The Official Sector. The official sector encompasses the activities of the various central banking operations of gold-holding countries. In September 1999, a group of 15 central banks acting to clarify their intentions with respect to their gold holdings signed the Central Bank Gold Agreement commonly called the “Washington Agreement on Gold.” The signatories included the European Central Bank (the “ECB”) and the central banks of Austria, Belgium, Finland, France, Germany, Ireland, Italy, Luxembourg, the Netherlands, Portugal, Spain, Sweden, Switzerland, and England. The original agreement limited incremental sales by the 15 signatories to 400 tonnes per annum over the ensuing five-year period. The original Washington Agreement on Gold expired in September 2004, and was renewed by almost all of the original signatories for a second five-year period (England did not renew in 2004). The second Washington Accord Agreement expired in September 2009 and was renewed again by all signatories of the second agreement for a third agreement to last another five-year period. In addition, the central banks of Cyprus, Greece, Malta, Slovakia and Slovenia signed in 2009. The annum limit on gold sales under the third agreement was 400 tonnes, with total sales not to exceed 2,000 tonnes in the five-year period. In May 2014, before the third agreement was set to expire in September 2014, a fourth agreement was reached between the ECB and the central banks of Austria, Belgium, Cyprus, Estonia, Finland, France, Germany, Greece, Ireland, Italy, Latvia, Luxembourg, Malta, the Netherlands, Portugal, Slovakia, Slovenia, Spain, Sweden and Switzerland, which will expire after a five-year period. The signatories have agreed to, among other things, continue to coordinate their gold transactions to avoid disturbances to the gold market and have acknowledged that they each do not have plans to sell significant amounts of gold.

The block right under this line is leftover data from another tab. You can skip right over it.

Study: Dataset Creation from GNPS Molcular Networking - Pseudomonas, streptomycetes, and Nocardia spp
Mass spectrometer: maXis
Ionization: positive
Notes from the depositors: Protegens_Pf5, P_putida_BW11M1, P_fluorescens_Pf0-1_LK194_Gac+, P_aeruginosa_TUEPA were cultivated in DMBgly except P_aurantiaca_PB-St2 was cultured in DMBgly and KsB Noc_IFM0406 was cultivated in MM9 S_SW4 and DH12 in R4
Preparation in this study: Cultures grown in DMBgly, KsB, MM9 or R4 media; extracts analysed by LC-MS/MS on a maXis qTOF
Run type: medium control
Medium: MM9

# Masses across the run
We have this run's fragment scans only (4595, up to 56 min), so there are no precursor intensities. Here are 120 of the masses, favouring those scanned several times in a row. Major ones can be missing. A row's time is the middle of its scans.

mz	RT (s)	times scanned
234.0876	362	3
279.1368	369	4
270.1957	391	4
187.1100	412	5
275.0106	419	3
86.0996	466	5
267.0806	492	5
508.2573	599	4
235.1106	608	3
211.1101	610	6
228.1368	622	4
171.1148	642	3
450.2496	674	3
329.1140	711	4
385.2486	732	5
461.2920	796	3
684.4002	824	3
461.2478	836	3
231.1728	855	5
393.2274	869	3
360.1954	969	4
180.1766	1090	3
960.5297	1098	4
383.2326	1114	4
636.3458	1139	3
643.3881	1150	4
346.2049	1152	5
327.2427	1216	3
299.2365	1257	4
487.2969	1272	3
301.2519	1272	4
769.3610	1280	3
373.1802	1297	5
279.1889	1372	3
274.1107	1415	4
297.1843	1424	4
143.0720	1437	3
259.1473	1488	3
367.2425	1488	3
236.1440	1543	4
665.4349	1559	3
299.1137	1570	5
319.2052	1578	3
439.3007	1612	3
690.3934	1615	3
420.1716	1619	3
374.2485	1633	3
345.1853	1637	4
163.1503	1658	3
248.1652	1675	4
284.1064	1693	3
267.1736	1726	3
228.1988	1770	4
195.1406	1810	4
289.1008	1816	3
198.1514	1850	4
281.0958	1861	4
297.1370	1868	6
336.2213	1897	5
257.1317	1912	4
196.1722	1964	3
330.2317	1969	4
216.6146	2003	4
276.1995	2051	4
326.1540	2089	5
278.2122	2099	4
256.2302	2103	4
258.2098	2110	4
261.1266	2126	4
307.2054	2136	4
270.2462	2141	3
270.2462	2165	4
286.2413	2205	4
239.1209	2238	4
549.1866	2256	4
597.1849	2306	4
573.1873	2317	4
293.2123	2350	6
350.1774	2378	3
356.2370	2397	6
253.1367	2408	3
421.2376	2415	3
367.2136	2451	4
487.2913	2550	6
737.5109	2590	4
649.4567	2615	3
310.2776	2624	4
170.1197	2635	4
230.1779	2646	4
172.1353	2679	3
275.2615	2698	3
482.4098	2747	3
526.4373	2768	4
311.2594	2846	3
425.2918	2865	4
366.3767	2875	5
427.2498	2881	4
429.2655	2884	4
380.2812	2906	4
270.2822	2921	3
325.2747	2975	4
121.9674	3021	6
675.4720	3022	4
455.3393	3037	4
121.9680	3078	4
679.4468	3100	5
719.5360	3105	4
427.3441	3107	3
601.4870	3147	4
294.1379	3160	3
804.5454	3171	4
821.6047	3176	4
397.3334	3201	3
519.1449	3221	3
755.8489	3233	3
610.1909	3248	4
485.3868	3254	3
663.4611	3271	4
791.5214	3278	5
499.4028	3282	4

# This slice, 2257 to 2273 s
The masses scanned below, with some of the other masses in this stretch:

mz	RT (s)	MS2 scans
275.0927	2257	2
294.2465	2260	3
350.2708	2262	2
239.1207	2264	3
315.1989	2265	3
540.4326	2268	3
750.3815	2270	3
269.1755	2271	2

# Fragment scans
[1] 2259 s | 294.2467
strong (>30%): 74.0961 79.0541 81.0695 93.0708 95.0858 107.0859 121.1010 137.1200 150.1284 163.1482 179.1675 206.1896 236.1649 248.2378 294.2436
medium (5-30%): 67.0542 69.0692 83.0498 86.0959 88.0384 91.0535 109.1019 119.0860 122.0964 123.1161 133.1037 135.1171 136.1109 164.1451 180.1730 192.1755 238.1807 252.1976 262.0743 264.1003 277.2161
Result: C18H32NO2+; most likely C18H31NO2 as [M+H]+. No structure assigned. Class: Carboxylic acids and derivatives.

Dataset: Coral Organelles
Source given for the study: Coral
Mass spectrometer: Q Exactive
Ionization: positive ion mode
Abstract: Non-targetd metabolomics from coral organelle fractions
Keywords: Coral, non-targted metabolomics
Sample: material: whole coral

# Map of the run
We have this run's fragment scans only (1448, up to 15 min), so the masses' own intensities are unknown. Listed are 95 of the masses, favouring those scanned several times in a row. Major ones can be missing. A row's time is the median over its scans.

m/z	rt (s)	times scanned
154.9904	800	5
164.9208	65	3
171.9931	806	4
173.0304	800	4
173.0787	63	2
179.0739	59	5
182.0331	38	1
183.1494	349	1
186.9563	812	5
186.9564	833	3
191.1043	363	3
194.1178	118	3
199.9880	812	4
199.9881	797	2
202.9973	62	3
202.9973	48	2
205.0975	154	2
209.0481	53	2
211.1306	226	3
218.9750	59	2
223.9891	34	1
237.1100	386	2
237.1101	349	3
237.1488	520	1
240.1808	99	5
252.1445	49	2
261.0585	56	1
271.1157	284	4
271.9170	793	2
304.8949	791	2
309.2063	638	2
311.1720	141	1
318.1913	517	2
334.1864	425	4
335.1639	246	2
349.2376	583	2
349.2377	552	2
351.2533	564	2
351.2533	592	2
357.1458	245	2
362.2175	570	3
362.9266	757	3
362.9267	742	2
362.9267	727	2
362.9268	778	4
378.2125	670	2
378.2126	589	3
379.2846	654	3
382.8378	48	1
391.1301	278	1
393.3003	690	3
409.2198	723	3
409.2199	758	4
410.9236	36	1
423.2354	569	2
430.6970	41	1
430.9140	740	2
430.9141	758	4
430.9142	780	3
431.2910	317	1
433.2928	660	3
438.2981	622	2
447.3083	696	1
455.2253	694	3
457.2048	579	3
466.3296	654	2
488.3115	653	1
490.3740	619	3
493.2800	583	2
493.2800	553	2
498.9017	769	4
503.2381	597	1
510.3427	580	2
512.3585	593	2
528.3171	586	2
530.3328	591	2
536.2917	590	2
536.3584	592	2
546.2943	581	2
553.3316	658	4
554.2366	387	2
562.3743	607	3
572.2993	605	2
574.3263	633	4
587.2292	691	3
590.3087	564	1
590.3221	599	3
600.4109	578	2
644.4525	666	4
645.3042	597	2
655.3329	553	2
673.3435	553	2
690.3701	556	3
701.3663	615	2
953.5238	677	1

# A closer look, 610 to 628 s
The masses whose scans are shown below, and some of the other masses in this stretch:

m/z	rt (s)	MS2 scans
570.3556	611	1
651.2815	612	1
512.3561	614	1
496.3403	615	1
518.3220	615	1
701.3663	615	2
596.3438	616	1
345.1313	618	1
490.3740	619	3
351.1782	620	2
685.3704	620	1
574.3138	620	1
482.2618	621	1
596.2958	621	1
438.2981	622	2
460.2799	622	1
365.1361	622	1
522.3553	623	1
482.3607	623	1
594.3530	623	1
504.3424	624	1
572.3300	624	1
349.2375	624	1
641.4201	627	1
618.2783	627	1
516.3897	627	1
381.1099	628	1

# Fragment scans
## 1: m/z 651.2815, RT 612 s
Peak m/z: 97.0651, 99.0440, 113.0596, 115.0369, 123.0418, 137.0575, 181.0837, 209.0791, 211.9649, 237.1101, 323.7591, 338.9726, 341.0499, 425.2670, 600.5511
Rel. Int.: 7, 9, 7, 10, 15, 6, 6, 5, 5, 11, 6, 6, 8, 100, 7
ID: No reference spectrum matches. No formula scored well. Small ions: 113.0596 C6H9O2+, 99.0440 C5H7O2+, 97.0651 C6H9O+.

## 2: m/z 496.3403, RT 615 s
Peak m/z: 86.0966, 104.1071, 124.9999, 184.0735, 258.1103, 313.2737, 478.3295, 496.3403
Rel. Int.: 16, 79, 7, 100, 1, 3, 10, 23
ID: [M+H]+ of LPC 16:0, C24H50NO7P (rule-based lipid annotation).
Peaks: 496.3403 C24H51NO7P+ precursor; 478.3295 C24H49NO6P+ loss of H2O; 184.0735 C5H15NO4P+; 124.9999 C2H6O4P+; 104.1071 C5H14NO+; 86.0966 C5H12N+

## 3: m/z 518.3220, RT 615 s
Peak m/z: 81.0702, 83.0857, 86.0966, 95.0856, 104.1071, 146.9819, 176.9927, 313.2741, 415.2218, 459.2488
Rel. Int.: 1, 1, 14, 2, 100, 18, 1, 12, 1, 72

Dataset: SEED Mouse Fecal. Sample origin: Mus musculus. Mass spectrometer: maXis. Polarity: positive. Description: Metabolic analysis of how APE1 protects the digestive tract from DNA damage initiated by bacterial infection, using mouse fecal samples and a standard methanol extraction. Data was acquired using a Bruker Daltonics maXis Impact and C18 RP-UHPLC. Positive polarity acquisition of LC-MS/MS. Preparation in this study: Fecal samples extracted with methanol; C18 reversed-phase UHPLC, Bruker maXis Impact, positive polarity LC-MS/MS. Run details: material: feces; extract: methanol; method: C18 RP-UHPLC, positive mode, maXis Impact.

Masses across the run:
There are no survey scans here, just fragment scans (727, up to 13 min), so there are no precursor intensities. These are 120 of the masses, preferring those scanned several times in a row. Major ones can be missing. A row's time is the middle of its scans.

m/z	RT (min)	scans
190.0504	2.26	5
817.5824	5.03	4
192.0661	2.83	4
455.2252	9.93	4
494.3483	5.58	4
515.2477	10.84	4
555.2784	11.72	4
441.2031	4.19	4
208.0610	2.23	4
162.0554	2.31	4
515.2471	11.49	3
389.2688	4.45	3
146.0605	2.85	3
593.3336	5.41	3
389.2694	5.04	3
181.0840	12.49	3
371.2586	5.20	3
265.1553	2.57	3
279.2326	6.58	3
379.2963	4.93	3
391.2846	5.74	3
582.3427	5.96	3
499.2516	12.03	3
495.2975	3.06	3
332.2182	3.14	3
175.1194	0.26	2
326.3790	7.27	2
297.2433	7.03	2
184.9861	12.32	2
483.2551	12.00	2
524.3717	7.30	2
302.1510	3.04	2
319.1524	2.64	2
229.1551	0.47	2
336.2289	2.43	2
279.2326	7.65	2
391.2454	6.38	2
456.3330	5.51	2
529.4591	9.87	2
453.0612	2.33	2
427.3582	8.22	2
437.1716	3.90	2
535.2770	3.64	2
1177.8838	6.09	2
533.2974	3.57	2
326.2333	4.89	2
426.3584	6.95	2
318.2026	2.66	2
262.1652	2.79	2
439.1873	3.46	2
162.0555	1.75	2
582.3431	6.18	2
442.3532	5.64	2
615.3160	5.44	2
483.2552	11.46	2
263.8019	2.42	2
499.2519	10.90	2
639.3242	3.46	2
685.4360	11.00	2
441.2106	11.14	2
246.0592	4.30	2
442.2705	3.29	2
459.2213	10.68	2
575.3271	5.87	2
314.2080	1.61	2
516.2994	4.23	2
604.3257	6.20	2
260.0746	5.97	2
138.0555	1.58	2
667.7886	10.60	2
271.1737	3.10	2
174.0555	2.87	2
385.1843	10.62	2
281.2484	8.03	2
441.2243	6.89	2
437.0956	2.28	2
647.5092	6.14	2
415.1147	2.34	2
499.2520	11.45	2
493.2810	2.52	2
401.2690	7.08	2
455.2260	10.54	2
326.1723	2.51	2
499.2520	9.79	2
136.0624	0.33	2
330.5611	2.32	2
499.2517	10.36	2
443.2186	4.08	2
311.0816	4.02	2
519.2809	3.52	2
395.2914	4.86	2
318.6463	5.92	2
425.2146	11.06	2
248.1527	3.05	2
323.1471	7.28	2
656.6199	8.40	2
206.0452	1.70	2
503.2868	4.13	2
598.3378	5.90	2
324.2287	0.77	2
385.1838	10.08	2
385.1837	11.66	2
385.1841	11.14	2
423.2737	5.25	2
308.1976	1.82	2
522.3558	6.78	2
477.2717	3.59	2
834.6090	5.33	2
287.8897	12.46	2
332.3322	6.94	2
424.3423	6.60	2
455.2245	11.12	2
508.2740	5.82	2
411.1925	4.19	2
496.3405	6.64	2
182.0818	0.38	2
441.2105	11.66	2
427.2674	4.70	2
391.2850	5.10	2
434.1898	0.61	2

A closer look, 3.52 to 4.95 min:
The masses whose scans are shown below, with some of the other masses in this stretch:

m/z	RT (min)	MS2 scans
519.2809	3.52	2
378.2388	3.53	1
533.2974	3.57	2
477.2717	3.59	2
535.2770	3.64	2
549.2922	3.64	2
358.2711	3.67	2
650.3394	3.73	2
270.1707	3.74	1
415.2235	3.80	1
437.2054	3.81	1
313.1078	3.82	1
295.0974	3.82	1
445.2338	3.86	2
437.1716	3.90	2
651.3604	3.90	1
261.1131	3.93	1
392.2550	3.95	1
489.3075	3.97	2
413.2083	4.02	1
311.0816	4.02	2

The Investment Sector. This sector includes the investment and trading activities of both professional and private investors and speculators. These participants range from large hedge and mutual funds to day-traders on futures exchanges and retail-level coin collectors.

 

The Manufacturing Sector. The fabrication and manufacturing sector represents all the commercial and industrial users of gold for whom gold is a daily part of their business. The jewelry industry is a large user of gold. Other industrial users of gold include the electronics and dental industries.

 

World Gold Supply and Demand (from calendar year 2008-2018)

 

The following table sets forth a summary of the world gold supply and demand from calendar year 2008-2018:

 

WORLD GOLD SUPPLY
AND DEMAND

(tonnes)(1)

Supply

2008 2009 2010 2011 2012 2013 2014 2015 2016 2017 2018
(Q1)*
2018
(Q2)*
2018
(Q3)*
                           
Mine Production 2,467 2,651 2,771 2,868 2,882 3,076 3,180 3,222 3,251 3,247 764 810 852
Scrap 1,388 1,765 1,743 1,698 1,700 1,303 1,159 1,810 1,306 1,210 316 313 311
Net Hedging Supply -357 -234 -106 18 -40 -39 108 21 32 -41 57 -41 -45
Total Supply 3,497 4,182 4,407 4,584 4,543 4,340 4,446 4,422 4,590 4,415 1,137 1,082 1,118
                           
Demand                          
Jewelry 2,355 1,866 2,083 2,099 2,066 2,726 2,559 2,464 1,953 2,214 523 496 532
Industrial Fabrication 479 426 480 470 432 428 411 376 366 380 98 99 100
…of which Electronics 334 295 346 342 310 306 297 267 264 277 72 73 74
…of which Dental & Medical 56 53 48 43 39 36 34 32 30 29 7 7 7
…of which Other Industrial 89 79 86 85 84 85 80 76 71 73 19 18 19
Net Official Sector -235 -34 77 457 544 409 466 443 269 366 86 106 130
Retail Investment 939 866 1,263 1,617 1,407 1,871 1,162 1,160 1,043 1,028 262 237 248
…of which Bars 667 562 946 1,248 1,057 1,444 886 875 786 780 199 176 175
…of which Coins 272 304 317 369 350 429 276 284 257 248 63 61 73
                           
Physical Demand 3,538 3,125 3,903 4,643 4,449 5,334 4,598 4,442 3,630 3,988 968 938 1,010
Physical Surplus/Deficit -40 1,057 504 -59 94 -1,094 -151 -20 959 427 169 143 108
                           
ETF Inventory Build 321 623 384 185 279 -879 -155 -117 539 177 29 22 -91
Exchange Inventory Build 34 39 54 -6 -10 -98 1 -48 86 0 -4 -16 -6
                           
Net Balance -396 395 67 -241 -176 -117 3 146 334 250 145 137 204
Gold Price (London PM,
US$/oz)
871.96 972.35 1,224.52 1,571.69 1,668.98 1,411.23 1,266.40 1,160.06 1,250.80 1,257.15 1,329.30 1,306.00 1,231.20

 

14 
 


Note: Totals may not add due to independent rounding. Net producer hedging is the change in the physical market impact of mining companies’ gold loans, forwards and options positions. Implied net investment is the residual from combining all other Thomson Reuters GFMS data on the gold supply/demand as shown in the Summary Table. As such, it captures the net physical impact of all transactions not covered by the other supply/demand variables.